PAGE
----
From Bus Conductor to Civil Judge: The beginning*

More than old, it was old-fashioned, that old chair. It remains fixed in my mind perhaps because despite not being all that strong, it radiated stability, longevity and relentless perseverance. It, in many ways, reflected the character of the man who sat in it. Like the chair, he was astonishingly simple and poised. But chairs are not methodical, focused or determined; he was. However, that was not how he started off. He did not have any of those admirable features as a student despite being the son of a teacher.

He was average at studies, and, much like me, preferred keeping a ‘low profile’ in the class, which is, frankly speaking, just another way of expressing in relatively respectable terms the tendency to keep to the benches farthest from the teacher in the fanciful hope of minimizing general accountability and susceptibility to punishments. I remember discussing the issue and our agreeing over the complete inefficacy of the strategy irrespective of the ingenious modifications one might be inclined to make to improve its workability.

So, he somehow managed to finish schooling and went to college, like everyone else does. He didn’t have any mentionable ‘aspirations’ or ‘ambitions’ because he did not have the temperament to strategize and plan things. He was just living on, rather purposelessly. And being a graduate didn’t hurt; neither did being a law graduate. So, soon enough he was both. But legal practice did not excite him one bit. He preferred lending a helping hand to one of his uncles in running his transport business because doing that was far easier and involved less reading and writing than active legal practice. And his uncle didn’t mind having an educated, soft-spoken fellow assisting him, but then in running buses there was not much to do for an ‘educated’ man. But then, this ‘educated man’ did not think much of his ‘education’.

Be it interacting with the drivers and conductors and enjoying their bawdy jokes, or issuing tickets to the passengers himself, he was perfectly comfortable with all of it. The air of snobbishness that often comes with education never touched him. Issuing tickets and yelling the names of the bus stations en route was never a problem. But then, nothing stops education from informing the subconscious in a million subtle ways. It changes one’s approach to the world even when one has no dreams or ambitions aligned with the kind of education one has received. And a time came when he looked at himself and thought what he was doing, and why. He did not want to continue doing what he was doing. What else? He decided to be a judge.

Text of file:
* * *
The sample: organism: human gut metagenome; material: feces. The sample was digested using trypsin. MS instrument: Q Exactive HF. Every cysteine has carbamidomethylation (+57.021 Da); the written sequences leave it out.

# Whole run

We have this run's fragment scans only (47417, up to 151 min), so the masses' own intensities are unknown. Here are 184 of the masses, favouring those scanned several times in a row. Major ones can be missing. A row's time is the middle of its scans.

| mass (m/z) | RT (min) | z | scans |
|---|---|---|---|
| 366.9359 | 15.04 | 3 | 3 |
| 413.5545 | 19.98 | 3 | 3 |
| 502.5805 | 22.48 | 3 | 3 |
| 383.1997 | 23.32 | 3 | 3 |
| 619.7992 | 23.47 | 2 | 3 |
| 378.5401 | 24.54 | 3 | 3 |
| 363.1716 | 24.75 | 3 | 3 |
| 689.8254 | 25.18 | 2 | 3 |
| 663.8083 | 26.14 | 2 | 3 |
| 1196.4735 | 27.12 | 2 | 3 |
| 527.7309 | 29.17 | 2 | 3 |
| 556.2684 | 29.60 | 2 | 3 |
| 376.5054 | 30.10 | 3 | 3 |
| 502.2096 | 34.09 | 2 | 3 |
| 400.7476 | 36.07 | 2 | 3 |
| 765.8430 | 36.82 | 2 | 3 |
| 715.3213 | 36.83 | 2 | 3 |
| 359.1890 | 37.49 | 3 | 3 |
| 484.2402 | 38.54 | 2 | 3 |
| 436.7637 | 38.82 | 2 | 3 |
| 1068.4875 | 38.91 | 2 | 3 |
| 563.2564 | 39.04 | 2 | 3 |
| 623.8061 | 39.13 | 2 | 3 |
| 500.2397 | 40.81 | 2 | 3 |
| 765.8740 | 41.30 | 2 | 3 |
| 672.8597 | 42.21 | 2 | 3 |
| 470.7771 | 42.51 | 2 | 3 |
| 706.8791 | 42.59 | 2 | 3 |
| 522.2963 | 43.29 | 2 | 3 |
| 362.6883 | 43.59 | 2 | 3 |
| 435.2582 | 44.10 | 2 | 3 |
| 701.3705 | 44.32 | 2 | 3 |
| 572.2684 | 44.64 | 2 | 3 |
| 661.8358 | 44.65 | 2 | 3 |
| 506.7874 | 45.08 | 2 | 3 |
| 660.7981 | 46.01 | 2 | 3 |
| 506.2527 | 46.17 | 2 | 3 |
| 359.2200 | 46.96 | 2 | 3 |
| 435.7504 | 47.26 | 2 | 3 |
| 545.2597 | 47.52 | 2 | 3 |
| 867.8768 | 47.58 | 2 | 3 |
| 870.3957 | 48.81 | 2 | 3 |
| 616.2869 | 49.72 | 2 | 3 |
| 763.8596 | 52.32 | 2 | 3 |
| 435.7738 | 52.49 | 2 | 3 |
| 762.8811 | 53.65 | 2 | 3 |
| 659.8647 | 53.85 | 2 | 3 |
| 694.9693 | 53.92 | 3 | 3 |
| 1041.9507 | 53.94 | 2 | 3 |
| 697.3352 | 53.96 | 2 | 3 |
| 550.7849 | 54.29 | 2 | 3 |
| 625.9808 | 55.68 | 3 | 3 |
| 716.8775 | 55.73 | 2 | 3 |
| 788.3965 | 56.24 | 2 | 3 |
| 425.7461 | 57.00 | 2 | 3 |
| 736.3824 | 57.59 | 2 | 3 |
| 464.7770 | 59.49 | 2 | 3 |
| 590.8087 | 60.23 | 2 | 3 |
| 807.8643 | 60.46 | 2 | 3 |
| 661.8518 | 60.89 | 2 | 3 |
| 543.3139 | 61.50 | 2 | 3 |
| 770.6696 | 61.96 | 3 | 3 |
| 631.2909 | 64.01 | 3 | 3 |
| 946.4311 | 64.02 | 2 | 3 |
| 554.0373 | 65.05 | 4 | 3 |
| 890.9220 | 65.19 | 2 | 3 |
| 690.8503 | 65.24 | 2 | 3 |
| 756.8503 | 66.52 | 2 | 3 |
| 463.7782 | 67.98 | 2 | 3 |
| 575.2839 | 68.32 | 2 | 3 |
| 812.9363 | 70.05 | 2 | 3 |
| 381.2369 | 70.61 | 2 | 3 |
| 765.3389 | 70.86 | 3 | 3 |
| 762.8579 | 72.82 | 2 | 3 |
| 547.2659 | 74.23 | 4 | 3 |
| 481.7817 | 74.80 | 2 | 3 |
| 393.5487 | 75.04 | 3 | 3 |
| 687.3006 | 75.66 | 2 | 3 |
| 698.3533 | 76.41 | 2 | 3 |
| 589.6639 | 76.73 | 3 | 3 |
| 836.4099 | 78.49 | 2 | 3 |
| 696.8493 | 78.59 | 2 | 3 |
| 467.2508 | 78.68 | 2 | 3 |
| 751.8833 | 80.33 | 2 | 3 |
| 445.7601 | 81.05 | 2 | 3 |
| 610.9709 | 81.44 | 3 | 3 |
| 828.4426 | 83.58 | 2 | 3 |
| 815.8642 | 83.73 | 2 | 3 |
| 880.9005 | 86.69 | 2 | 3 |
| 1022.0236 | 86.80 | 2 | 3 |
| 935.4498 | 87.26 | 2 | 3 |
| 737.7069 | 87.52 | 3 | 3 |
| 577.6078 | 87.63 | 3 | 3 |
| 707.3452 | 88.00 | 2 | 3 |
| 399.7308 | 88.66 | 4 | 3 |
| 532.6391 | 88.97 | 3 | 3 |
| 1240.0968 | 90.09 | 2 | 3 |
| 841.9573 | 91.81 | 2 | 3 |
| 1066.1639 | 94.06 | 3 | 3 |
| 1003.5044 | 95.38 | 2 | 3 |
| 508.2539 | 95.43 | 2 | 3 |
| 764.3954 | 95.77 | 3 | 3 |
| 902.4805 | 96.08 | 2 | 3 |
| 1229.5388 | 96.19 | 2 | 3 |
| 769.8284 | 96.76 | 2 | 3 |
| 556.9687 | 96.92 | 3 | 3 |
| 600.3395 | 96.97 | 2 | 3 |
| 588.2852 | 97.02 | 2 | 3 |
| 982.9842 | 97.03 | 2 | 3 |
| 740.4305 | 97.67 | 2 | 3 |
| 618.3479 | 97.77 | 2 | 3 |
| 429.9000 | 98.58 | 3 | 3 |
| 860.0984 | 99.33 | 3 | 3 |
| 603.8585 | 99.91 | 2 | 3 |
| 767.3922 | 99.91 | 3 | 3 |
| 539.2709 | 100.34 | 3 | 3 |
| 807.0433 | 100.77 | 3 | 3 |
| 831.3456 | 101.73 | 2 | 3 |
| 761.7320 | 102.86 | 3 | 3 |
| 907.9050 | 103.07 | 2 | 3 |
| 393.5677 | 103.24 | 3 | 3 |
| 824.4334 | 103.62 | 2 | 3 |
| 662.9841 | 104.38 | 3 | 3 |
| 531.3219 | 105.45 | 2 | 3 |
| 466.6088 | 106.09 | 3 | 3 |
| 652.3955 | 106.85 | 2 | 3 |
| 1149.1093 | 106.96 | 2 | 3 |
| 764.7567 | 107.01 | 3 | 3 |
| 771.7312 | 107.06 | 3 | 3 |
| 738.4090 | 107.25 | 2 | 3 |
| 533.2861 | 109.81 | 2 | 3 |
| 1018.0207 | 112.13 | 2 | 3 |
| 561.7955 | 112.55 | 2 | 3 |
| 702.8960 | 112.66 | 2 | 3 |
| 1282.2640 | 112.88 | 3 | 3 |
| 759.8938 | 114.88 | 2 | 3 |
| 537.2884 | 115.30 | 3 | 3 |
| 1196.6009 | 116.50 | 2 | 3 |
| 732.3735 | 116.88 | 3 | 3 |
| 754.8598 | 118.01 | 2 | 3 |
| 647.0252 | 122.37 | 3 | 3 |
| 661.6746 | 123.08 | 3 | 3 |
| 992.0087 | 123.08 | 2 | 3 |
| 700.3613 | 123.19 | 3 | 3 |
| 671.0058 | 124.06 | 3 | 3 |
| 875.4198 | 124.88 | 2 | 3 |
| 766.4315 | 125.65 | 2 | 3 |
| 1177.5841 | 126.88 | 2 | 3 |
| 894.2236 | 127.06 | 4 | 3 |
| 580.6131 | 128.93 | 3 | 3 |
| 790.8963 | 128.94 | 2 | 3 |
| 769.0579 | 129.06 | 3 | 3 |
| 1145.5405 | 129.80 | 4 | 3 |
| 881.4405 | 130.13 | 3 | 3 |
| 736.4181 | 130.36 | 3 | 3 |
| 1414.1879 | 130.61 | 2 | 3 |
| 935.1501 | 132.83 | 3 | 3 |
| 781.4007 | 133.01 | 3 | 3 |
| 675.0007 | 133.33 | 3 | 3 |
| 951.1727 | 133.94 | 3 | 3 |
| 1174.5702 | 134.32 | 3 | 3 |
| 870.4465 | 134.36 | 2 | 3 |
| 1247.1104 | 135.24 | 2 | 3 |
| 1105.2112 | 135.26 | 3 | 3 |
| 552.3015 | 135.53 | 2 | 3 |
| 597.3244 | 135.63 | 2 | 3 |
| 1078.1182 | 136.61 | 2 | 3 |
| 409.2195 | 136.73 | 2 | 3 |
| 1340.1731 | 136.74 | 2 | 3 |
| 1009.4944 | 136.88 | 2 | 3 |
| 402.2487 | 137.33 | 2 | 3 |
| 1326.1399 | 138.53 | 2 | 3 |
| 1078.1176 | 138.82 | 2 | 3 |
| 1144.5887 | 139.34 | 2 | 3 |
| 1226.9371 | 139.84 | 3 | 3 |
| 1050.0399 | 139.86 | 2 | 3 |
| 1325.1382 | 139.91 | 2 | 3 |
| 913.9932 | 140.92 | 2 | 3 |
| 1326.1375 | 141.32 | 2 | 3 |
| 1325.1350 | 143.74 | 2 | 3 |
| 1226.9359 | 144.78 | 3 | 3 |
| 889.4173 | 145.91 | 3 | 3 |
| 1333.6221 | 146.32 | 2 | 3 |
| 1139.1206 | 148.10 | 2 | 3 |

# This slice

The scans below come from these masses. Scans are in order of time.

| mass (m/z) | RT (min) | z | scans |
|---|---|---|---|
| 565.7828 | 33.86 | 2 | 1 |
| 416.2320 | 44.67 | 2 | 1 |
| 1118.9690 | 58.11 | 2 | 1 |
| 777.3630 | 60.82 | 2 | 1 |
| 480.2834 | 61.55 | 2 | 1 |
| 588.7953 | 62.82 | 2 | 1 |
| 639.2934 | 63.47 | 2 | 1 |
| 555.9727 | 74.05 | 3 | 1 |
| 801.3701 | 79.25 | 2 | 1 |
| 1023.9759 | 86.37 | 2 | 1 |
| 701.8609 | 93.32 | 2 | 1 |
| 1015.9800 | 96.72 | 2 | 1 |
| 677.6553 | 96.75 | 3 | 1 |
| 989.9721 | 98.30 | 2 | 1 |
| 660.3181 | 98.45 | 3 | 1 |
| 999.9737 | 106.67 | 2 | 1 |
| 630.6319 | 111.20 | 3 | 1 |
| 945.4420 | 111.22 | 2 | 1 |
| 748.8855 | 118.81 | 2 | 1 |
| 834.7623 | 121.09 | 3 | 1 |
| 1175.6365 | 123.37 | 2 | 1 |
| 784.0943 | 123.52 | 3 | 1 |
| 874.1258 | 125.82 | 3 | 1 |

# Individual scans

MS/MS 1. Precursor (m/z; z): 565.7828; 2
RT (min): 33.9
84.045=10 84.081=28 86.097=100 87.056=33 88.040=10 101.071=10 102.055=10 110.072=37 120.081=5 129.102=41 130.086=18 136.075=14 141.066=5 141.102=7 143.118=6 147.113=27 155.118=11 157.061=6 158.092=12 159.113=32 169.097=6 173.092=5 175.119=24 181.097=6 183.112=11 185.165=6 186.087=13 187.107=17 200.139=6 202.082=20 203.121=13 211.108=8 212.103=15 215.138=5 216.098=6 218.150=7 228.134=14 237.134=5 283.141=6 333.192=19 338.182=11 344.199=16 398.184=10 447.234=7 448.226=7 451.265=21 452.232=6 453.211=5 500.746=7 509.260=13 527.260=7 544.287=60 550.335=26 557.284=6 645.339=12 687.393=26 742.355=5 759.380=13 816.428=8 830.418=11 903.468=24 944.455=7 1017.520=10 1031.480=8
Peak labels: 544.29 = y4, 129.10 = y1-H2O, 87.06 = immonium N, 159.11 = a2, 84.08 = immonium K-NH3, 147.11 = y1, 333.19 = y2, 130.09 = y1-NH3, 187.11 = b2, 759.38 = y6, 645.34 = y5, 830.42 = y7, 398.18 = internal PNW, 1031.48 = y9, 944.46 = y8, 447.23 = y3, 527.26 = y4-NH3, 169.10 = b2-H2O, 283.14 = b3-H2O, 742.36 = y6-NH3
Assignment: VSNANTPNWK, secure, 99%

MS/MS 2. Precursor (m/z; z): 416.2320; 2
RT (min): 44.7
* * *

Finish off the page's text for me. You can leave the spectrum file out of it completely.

Considering that he had hardly paid attention to studies throughout his life, the ambition was absolutely laughable. Any person would not aim so impossibly high, and even if one dares to dream that wild, one would be knocked down so frequently at every step that one would be forced to let go of one’s dreams and strike a compromise with one’s destiny. But then I wouldn’t be writing this.

He was a normal man, given to disappointments, heartbreaks and frustrations that failures bring in tow. But he kept on. From a small town called Basti in Uttar Pradesh he came to Allahabad for no reason other than that it was a seat of learning that had produced remarkable legal minds in the past. He was to live and study on a meager sum sent from home, which was barely enough to meet his existential needs. His parents may or may not have believed that he could do something worthwhile, but they did want to give him a fair chance.

The struggle thus began. He shared a two-room flat with another PCS (Judicial) aspirant, who was the son of my father’s close friend. When I moved to Allahabad to study at Allahabad University for a Bachelor’s degree in Arts, I was asked to stay with them after having stayed with my cousin’s family for a short while. It is here that I met the man whose struggle to achieve his dream is truly inspiring not just because of what he could achieve starting from where he did, but also the way he managed to do it braving all human frailties and fighting all temptations to digress day after day.

Success means different things to different people, but still the simplest definition, I believe, would revolve around achieving what one had set out to achieve without having compromised what one held dear at the beginning. In simpler, marketplace terms – making gains without losing or putting at stake what was not at stake in the beginning itself. Mishra Bhaiya, as I fondly called him, managed to do just that and demonstrated to all of us that it is honest effort and relentless pursuit of goal against persistent frustrations that all successes – small, big or gigantic – result from.

I watched him fight difficult personal battles against small odds every single day. And the way he stood up against them holds significant lessons. But that’s a different tale to be told another day.

_______

*Part one of the two-part piece.

Originally published as part of my monthly column STREET LAWYER in LAWYERS UPDATE [January 2011 Issue; Vol. XVII, Part 1]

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One thought on “From Bus Conductor to Civil Judge: The beginning*

  1. Commendable achievement on the part of the above mentioned person. That’s what we call perseverance. Inspiring!
    🙂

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